After his tour in Seoul, Izumi Hajime, a prominent Japanese expert on North Korea, encouraged Yamamoto to write two books based on his experiences as a diplomat: one on the Republic of Korea (ROK) and another on the Democratic People’s Republic of Korea (DPRK).[3] In his first book, published in 2008, Yamamoto described changes since he first landed in Seoul as a young official in 1984 and wrote of the ROK’s future prospects.[4] He wrote his second book in 2022, which marked the twentieth anniversary of the first visit by a Japanese prime minister to Pyongyang. It is both a memoir and a review of Japan’s North Korean diplomacy.

Two Decades of Diplomacy Recounted in Seven Chapters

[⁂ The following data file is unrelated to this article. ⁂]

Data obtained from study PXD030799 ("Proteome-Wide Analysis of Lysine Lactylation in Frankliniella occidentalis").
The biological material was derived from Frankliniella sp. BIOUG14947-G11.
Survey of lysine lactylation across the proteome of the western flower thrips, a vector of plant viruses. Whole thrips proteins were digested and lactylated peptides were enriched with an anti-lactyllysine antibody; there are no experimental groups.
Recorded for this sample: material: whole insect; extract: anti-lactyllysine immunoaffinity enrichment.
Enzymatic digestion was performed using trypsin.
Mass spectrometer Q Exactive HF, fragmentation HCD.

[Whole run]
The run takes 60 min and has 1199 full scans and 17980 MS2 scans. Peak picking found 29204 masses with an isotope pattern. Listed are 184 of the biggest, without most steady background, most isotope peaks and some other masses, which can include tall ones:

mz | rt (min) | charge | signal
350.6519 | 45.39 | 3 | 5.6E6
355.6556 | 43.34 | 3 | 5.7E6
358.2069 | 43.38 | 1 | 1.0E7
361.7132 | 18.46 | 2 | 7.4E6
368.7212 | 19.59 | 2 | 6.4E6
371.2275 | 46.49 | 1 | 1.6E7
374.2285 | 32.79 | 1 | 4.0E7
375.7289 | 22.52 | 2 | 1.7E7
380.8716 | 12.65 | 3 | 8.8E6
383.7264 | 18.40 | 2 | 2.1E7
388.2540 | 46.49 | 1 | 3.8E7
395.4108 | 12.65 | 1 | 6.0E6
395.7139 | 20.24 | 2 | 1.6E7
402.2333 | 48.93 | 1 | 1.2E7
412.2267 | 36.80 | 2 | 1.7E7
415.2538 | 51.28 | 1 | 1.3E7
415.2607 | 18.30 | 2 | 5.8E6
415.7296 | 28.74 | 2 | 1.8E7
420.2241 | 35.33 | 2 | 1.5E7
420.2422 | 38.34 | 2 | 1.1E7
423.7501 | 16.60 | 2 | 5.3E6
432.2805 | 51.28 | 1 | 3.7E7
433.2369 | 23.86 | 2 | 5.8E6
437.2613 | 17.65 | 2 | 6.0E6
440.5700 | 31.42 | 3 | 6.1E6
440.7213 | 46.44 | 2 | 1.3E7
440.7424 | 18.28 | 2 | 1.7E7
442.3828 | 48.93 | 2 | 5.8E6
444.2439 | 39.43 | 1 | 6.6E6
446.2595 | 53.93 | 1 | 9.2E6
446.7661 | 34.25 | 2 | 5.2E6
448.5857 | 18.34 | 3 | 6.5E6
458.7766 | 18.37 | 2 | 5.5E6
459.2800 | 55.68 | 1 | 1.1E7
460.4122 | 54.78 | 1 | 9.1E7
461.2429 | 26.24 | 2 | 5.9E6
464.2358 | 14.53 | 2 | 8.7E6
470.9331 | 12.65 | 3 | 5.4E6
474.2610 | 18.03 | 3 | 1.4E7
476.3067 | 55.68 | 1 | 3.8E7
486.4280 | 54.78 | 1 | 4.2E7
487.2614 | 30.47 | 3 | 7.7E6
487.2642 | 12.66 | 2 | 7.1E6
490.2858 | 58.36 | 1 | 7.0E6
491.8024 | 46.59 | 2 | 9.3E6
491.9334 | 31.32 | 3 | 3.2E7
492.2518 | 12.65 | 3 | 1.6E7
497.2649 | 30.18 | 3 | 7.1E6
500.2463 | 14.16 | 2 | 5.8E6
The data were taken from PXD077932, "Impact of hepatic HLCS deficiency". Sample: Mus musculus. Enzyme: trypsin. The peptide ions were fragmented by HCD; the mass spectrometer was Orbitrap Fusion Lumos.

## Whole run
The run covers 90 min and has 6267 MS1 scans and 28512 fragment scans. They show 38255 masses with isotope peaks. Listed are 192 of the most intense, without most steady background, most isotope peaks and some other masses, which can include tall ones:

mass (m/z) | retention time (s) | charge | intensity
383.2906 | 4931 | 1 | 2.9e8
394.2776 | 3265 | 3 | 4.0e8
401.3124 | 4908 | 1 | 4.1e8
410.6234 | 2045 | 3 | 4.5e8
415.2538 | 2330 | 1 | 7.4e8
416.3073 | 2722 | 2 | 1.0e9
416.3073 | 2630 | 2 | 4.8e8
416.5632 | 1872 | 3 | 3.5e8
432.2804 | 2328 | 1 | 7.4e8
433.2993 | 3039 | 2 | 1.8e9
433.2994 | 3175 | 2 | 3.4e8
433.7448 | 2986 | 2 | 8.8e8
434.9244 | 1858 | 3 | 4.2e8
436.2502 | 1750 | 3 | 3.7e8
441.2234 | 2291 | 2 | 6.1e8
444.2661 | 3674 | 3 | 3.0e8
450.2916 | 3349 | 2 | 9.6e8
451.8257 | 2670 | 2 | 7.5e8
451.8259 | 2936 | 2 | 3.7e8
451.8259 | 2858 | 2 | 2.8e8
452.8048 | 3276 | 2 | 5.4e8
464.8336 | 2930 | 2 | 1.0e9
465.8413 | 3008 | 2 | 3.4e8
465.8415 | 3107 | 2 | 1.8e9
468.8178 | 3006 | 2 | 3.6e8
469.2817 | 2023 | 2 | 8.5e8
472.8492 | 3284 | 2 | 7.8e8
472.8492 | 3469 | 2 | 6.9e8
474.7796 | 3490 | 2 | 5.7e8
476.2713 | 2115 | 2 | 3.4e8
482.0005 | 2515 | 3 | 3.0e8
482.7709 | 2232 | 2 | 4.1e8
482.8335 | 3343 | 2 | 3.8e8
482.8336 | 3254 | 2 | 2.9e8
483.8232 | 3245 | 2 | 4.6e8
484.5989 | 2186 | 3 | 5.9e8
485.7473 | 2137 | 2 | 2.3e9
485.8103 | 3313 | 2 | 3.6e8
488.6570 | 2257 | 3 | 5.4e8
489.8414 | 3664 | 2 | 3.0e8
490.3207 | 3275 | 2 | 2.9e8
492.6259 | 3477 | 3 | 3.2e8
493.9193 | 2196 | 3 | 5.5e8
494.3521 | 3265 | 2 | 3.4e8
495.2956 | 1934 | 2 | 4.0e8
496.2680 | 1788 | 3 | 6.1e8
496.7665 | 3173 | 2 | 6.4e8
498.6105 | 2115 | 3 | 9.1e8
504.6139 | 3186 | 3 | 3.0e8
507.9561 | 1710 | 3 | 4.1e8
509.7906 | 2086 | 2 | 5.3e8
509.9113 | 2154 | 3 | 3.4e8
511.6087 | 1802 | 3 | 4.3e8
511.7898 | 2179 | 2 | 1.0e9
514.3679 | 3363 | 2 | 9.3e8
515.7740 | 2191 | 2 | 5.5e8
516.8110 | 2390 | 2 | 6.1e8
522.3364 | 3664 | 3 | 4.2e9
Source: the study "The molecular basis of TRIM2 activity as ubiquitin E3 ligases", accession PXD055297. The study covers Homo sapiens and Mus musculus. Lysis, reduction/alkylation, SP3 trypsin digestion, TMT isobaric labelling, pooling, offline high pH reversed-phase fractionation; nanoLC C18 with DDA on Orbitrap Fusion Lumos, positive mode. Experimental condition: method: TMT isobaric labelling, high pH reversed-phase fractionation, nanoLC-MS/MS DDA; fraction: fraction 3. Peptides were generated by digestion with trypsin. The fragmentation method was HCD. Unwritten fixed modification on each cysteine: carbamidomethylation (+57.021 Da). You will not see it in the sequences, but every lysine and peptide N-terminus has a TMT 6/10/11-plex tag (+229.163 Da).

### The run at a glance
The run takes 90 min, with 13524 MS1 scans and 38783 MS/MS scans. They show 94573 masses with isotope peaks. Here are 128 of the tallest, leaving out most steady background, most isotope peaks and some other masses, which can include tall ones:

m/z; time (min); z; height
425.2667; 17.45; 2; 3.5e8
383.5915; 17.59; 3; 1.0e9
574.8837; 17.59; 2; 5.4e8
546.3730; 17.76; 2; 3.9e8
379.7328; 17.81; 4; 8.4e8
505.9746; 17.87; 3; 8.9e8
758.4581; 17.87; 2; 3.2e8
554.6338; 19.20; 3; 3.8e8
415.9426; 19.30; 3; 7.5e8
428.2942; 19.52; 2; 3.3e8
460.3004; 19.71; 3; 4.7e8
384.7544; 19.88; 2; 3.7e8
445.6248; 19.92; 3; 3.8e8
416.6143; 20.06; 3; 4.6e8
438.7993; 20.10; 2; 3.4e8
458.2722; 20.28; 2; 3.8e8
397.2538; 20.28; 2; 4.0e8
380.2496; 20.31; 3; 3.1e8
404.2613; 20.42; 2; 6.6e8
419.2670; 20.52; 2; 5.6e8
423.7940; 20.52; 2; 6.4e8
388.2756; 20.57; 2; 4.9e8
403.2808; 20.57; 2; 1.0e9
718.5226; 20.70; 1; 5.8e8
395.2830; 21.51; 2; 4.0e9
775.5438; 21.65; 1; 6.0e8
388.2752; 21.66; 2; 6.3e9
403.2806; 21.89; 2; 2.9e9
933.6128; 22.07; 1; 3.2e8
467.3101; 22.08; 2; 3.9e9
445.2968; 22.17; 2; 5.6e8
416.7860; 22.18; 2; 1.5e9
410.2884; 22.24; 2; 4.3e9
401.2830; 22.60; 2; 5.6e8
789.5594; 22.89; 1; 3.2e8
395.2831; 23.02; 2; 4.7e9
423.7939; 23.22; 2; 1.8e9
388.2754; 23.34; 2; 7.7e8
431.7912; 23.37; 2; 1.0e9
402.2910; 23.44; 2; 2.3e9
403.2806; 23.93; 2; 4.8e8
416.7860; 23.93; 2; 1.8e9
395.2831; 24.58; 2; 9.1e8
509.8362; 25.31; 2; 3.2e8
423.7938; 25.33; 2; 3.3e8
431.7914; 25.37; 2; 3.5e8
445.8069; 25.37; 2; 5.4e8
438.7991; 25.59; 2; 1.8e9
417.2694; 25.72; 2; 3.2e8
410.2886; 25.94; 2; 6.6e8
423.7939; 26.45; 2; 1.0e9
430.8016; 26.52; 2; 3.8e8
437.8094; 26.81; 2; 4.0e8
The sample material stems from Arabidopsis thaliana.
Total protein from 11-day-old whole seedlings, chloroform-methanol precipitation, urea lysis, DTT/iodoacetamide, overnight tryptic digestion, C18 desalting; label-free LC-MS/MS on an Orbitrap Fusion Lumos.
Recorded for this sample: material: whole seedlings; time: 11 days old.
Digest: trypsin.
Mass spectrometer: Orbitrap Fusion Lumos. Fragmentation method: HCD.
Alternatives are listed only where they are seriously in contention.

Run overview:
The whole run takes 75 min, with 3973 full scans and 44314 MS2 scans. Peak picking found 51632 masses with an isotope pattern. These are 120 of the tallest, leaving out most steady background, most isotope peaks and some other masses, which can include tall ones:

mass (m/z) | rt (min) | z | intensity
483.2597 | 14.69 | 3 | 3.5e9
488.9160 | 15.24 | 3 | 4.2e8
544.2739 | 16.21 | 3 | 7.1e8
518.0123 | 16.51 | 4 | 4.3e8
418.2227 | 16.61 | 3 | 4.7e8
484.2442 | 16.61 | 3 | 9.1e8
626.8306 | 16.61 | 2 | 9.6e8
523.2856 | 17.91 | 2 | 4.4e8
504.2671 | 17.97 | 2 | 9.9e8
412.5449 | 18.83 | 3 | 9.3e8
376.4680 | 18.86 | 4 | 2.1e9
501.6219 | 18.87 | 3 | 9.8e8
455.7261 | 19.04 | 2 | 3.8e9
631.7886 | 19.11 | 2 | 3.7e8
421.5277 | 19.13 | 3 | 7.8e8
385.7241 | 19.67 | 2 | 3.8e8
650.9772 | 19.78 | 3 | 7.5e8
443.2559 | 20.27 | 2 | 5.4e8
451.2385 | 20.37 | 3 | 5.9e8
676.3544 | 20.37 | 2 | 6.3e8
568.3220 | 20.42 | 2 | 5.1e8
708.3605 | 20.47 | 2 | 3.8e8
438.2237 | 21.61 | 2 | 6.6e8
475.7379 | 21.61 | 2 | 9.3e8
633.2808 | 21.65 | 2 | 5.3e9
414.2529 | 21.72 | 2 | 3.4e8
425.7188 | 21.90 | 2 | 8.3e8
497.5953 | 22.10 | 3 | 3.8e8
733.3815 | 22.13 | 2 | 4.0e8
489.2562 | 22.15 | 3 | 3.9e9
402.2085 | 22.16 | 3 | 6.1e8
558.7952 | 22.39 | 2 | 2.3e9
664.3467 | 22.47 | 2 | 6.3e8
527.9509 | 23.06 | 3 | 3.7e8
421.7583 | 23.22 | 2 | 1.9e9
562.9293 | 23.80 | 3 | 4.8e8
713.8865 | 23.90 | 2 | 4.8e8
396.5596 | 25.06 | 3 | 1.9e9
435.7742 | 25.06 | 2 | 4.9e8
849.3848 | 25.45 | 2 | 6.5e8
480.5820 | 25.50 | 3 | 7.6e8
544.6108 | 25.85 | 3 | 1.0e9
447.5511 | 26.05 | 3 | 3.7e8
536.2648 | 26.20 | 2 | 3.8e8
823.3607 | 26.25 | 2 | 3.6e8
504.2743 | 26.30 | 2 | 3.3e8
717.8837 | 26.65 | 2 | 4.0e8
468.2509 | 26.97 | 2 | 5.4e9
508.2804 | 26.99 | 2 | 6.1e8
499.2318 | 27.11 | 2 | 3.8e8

In the seven main chapters of his book, Yamamoto reviews Tokyo’s efforts to establish normal diplomatic relations with Pyongyang while demanding an account of Japanese citizens who were abducted or went missing in North Korea and an end to the DPRK’s development of its nuclear weapons program. The book’s first chapter is an account of Japanese politicians, with power broker Kanemaru Shin of the ruling Liberal Democratic Party (LDP) “opening a breach” in visits to Pyongyang in late1990. The second chapter covers the first bilateral government negotiations, which lasted from January 1991 to November 1992, to establish normal relations. The third is devoted to the nuclear crisis, which began in March 1993 with the DPRK’s announced withdrawal from the Nuclear Non-Proliferation Treaty (NPT) and ended in October 1994 with the signing of the Agreed Framework (AF) between Washington and Pyongyang. The fourth chapter traces the project to build a light water reactor in the DPRK as part of the AF from its start in March 1995 to its abandonment in May 2006. The fifth recounts relations between Tokyo and Pyongyang in the latter half of the 1990s after the North’s first nuclear crisis. The sixth reviews the DPRK’s second nuclear crisis, with the end of the AF after Pyongyang’s admission of running a covert uranium enrichment program in 2002 and the AF being replaced in 2003 with the Six-Party Talks.[5] The seventh chapter brings the era to a close with the historic Pyongyang summit meeting on September 17, 2002 between Prime Minister Koizumi Junichiro and National Defense Commission Chairman Kim Jong Il.